On October 31, 1918, the personal union between Austria and Hungary was dissolved in the aftermath of the First World War by the Aster Revolution, which led to the foundation of the short-lived and never-recognized First Hungarian Republic.
Since the heirless death of Louis II of Hungary at the Battle of Mohács and the coronation of his brother-in-law, Ferdinand I of Habsburg, in 1526, Hungary had been ruled by the Habsburg dynasty. But unlike other Habsburg ruled areas, the Kingdom of Hungary kept its historic constitution and remained nominally and legally separate from the other lands of the Habsburg Monarchy.
But after the failed Hungarian Revolution of 1848 and the restoration of Habsburg power, Hungary was placed under martial law, the country’s constitution and territorial integrity were abolished, and a military dictatorship was created. The March Constitution of Austria of 1849 provided absolute power for the Austrian Emperor in Habsburg ruled territories and German became the official language of public administration.
In 1866, Austria was defeated in the Austro-Prussian War, its position as the leading state of Germany was ended, and the remaining German minor states was absorbed into the German Empire, created by Prussia. On the verge of collapse, the Austrian Empire was forced to reconcile with Hungary, so the Habsburgs and part of the Hungarian political elite arranged the Austro-Hungarian Compromise of 1867, establishing the dual monarchy of Austria-Hungary.
The Compromise put an end to the 18-year-long military dictatorship and absolutist Habsburg rule, restored the old historic constitution of Hungary and re-established the full sovereignty of the Kingdom. The lands of the House of Habsburg were reorganized as a real union between the Austrian Empire and the Kingdom of Hungary, headed by a single monarch who reigned as Emperor of Austria in the Austrian half of the empire, and as King of Hungary in Kingdom of Hungary.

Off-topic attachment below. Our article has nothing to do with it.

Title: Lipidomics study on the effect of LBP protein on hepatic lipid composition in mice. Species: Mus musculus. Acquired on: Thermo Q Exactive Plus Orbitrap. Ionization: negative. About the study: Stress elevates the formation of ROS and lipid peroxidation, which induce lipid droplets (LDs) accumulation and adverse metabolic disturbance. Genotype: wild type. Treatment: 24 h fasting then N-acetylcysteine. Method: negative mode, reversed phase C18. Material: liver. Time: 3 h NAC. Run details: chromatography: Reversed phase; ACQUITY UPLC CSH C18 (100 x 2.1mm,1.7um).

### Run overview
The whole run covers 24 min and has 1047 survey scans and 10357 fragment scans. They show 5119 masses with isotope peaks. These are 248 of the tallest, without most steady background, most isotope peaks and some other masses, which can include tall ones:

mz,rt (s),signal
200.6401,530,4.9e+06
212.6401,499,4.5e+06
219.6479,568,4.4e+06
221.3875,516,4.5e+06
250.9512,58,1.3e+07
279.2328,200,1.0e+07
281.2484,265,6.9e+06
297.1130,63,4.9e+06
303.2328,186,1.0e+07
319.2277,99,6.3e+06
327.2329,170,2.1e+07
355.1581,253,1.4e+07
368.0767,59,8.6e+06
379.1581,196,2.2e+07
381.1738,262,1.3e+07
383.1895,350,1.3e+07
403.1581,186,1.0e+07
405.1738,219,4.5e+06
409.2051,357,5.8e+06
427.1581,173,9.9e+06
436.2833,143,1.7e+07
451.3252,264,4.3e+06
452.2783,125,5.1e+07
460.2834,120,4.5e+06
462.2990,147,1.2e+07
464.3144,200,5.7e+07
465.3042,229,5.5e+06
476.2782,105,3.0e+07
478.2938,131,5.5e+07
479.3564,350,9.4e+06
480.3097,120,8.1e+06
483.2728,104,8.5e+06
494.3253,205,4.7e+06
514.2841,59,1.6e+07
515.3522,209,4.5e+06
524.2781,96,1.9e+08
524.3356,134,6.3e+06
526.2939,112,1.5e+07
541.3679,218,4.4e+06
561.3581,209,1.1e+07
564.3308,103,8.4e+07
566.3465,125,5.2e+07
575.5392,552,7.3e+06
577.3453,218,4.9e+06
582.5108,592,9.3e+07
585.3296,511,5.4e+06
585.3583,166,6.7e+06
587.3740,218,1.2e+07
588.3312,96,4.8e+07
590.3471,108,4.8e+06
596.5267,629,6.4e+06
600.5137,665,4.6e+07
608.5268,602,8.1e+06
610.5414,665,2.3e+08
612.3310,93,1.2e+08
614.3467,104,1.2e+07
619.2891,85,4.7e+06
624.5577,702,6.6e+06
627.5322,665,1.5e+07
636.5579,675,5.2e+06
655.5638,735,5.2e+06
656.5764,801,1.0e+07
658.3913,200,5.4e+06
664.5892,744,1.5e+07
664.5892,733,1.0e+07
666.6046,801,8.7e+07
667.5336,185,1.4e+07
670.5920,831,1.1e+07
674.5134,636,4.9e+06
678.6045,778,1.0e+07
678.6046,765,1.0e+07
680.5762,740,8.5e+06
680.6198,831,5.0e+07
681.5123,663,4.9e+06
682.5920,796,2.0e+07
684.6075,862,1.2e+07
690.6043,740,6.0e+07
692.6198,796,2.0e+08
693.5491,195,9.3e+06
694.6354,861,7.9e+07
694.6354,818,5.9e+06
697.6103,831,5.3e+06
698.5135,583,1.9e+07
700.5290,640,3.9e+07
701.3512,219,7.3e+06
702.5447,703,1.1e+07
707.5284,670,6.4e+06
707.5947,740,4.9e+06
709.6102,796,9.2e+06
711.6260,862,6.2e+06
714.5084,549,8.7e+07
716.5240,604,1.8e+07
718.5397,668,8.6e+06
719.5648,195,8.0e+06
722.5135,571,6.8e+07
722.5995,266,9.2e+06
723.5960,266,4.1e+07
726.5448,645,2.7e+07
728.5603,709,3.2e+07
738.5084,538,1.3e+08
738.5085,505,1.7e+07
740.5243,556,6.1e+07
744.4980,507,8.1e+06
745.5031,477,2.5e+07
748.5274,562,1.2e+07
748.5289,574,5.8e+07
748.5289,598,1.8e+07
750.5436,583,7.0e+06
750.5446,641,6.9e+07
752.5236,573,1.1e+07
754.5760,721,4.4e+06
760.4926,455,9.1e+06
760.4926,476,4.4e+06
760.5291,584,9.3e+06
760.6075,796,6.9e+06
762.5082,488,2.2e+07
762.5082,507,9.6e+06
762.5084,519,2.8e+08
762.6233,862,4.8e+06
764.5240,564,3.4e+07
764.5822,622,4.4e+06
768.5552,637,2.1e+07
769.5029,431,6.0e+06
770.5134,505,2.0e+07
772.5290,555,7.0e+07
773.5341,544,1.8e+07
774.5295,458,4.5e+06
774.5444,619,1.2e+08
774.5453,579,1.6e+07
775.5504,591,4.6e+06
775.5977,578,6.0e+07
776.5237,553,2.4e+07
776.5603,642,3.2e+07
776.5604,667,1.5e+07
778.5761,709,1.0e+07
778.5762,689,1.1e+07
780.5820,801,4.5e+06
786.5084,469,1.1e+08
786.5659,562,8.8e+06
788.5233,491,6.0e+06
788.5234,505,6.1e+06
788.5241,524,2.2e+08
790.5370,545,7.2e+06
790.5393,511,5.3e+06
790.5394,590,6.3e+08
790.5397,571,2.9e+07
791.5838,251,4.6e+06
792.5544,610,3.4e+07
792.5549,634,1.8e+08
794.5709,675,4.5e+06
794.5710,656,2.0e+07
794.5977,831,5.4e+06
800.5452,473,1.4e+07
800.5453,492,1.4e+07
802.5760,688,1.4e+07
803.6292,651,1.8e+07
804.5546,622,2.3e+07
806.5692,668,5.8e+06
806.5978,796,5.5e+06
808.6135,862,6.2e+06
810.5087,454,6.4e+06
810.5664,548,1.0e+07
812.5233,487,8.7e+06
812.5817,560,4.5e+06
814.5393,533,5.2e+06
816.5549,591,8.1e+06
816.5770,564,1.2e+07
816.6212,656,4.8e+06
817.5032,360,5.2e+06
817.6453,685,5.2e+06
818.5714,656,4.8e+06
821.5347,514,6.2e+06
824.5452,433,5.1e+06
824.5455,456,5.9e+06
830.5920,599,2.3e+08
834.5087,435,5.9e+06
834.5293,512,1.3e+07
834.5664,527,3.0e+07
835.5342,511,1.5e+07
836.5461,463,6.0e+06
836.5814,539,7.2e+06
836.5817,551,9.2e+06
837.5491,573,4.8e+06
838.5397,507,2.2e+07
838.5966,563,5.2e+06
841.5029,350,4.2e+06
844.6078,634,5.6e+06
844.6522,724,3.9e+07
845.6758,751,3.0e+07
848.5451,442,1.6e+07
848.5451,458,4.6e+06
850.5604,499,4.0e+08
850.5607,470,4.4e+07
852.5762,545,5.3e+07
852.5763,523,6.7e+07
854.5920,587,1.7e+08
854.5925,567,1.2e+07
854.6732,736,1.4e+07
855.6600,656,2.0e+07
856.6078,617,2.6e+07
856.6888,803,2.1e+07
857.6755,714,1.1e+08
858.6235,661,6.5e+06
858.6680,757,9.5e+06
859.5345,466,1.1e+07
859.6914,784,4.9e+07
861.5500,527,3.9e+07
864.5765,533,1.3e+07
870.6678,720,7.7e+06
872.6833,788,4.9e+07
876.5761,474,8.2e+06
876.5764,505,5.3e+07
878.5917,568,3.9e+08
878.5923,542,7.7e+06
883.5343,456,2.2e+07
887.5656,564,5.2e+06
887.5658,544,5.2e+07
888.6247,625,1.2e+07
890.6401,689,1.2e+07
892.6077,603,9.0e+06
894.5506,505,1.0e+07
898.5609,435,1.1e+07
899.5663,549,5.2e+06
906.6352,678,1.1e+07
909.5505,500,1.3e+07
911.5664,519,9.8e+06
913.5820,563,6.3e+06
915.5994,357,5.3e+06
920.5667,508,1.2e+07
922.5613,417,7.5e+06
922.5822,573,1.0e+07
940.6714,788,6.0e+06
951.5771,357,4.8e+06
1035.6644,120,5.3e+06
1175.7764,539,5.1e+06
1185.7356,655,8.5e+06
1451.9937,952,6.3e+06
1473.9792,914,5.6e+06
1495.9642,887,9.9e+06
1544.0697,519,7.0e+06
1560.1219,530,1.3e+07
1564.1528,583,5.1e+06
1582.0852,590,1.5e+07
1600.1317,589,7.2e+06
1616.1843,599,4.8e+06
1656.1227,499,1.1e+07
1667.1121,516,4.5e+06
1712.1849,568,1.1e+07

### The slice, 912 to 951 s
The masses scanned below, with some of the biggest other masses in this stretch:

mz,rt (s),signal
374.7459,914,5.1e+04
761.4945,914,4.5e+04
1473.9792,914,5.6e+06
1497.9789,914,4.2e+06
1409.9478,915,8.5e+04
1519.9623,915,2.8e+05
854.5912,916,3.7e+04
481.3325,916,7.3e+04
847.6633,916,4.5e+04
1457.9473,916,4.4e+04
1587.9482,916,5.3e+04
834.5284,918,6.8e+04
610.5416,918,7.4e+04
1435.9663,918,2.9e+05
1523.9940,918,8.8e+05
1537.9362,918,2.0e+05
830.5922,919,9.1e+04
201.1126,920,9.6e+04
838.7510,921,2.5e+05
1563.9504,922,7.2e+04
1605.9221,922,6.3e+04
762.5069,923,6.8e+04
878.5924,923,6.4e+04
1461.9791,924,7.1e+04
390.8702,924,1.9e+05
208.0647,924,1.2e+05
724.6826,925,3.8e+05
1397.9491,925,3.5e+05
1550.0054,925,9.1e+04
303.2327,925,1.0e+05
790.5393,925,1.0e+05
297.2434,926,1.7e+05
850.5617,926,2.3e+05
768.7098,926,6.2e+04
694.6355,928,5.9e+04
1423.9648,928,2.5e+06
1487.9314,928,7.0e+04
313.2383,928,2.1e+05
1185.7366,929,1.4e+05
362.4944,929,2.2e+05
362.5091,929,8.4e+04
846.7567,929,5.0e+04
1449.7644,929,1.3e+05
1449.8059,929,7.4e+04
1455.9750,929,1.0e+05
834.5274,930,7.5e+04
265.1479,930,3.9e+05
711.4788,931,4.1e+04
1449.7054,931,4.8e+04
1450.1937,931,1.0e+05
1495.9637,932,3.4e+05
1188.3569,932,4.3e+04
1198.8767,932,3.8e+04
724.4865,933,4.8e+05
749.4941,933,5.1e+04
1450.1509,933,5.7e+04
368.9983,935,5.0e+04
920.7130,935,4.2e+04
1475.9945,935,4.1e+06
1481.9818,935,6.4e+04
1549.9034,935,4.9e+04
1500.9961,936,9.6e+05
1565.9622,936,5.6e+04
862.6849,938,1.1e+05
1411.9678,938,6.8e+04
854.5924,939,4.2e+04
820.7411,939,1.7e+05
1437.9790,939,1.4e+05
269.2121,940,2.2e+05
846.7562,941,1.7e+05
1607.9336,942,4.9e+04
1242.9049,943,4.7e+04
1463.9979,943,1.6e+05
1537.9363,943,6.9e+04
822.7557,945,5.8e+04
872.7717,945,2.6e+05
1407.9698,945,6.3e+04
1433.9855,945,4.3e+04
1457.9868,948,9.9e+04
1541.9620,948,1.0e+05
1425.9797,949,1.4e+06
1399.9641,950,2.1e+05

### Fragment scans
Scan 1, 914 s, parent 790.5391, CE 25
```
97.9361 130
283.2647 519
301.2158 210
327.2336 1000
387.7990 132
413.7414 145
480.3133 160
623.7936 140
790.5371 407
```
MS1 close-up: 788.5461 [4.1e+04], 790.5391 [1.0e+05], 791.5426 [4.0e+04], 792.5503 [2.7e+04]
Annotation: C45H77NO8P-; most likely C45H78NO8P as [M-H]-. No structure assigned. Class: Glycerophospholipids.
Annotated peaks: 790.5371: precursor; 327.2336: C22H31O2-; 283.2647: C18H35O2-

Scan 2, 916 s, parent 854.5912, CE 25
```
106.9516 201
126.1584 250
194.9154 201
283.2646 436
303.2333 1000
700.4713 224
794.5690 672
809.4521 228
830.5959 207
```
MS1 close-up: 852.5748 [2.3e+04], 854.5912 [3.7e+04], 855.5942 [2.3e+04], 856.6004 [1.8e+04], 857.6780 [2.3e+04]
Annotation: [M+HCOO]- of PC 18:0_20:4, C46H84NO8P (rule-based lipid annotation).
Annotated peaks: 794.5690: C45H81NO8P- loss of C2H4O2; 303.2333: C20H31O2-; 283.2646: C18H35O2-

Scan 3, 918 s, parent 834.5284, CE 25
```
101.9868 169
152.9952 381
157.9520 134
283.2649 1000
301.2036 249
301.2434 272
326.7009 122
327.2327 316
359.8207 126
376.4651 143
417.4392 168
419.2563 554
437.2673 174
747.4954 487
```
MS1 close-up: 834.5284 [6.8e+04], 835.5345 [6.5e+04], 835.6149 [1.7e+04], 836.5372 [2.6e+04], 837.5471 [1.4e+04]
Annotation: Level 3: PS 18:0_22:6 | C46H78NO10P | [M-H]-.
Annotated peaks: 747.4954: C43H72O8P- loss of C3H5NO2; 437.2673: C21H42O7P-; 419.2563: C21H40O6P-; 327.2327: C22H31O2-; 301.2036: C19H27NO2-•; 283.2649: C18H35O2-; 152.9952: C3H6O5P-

With the outbreak of the First World War and the conflict turning decisively against the Central Powers, the people of Austria-Hungary began losing faith in their allied countries, and even before the armistice was signed in November, radical nationalism led to several declarations of independence in Southern and Central Europe, like the proclamation of the First Czechoslovak Republic.
On October 31, in Budapest, protesters wearing asters in their hats and caps, led by Count Mihály Károlyi’s Hungarian National Council and supported by demobilized soldiers, seized public buildings. Prime Minister Sándor Wekerle resigned and by the end of the day, King Charles IV was forced to accept the coup and Károlyi became Hungary’s new Prime Minister.
Károlyi immediatly terminated the Compromise of 1867, formally dissolving the Austro-Hungarian union. Two weeks later, Charles IV issued a proclamation withdrawing from Hungarian politics and the provisional government proclaimed the Hungarian People’s Republic, with Károlyi as both prime minister and interim president, ending 400 years of rule by the House of Habsburg.
Following what came to be known as the Aster Revolution, the new government failed to stem popular discontent, especially when the Entente powers, who considered Hungary a partner in the defeated Austria-Hungary, began distributing slices of what many considered to be Hungary’s traditional territory to the majority ethnic groups in neighbouring countries.
During the short rule of Mihály Károlyi’s pacifist cabinet, Hungary lost the control over approximately 75% of its former pre-World War I territories without armed resistance and was subject to foreign occupation. Károlyi also yielded to U.S. President Woodrow Wilson’s demand by ordering the disarmament of the Hungarian army.
In March 1919, believing that Soviet Russia would help Hungary restore its original borders, communists led by Béla Kun under the order of Lenin himself ousted the Károlyi government and proclaimed the Hungarian Soviet Republic, which was followed by a brutal four-month-long Red Terror campaign during which the Communists purged the Social Democrats from the government.
Only the second socialist state in the world to be formed, preceded by only the October Revolution in Russia, Soviet Hungary soon collapsed due to internal discontent and a Romanian invasion. After a brief revival of the People’s Republic, the monarchy was restored, this time as an independent country, with former Austro-Hungarian admiral Miklós Horthy as regent, a position he would hold until 1944…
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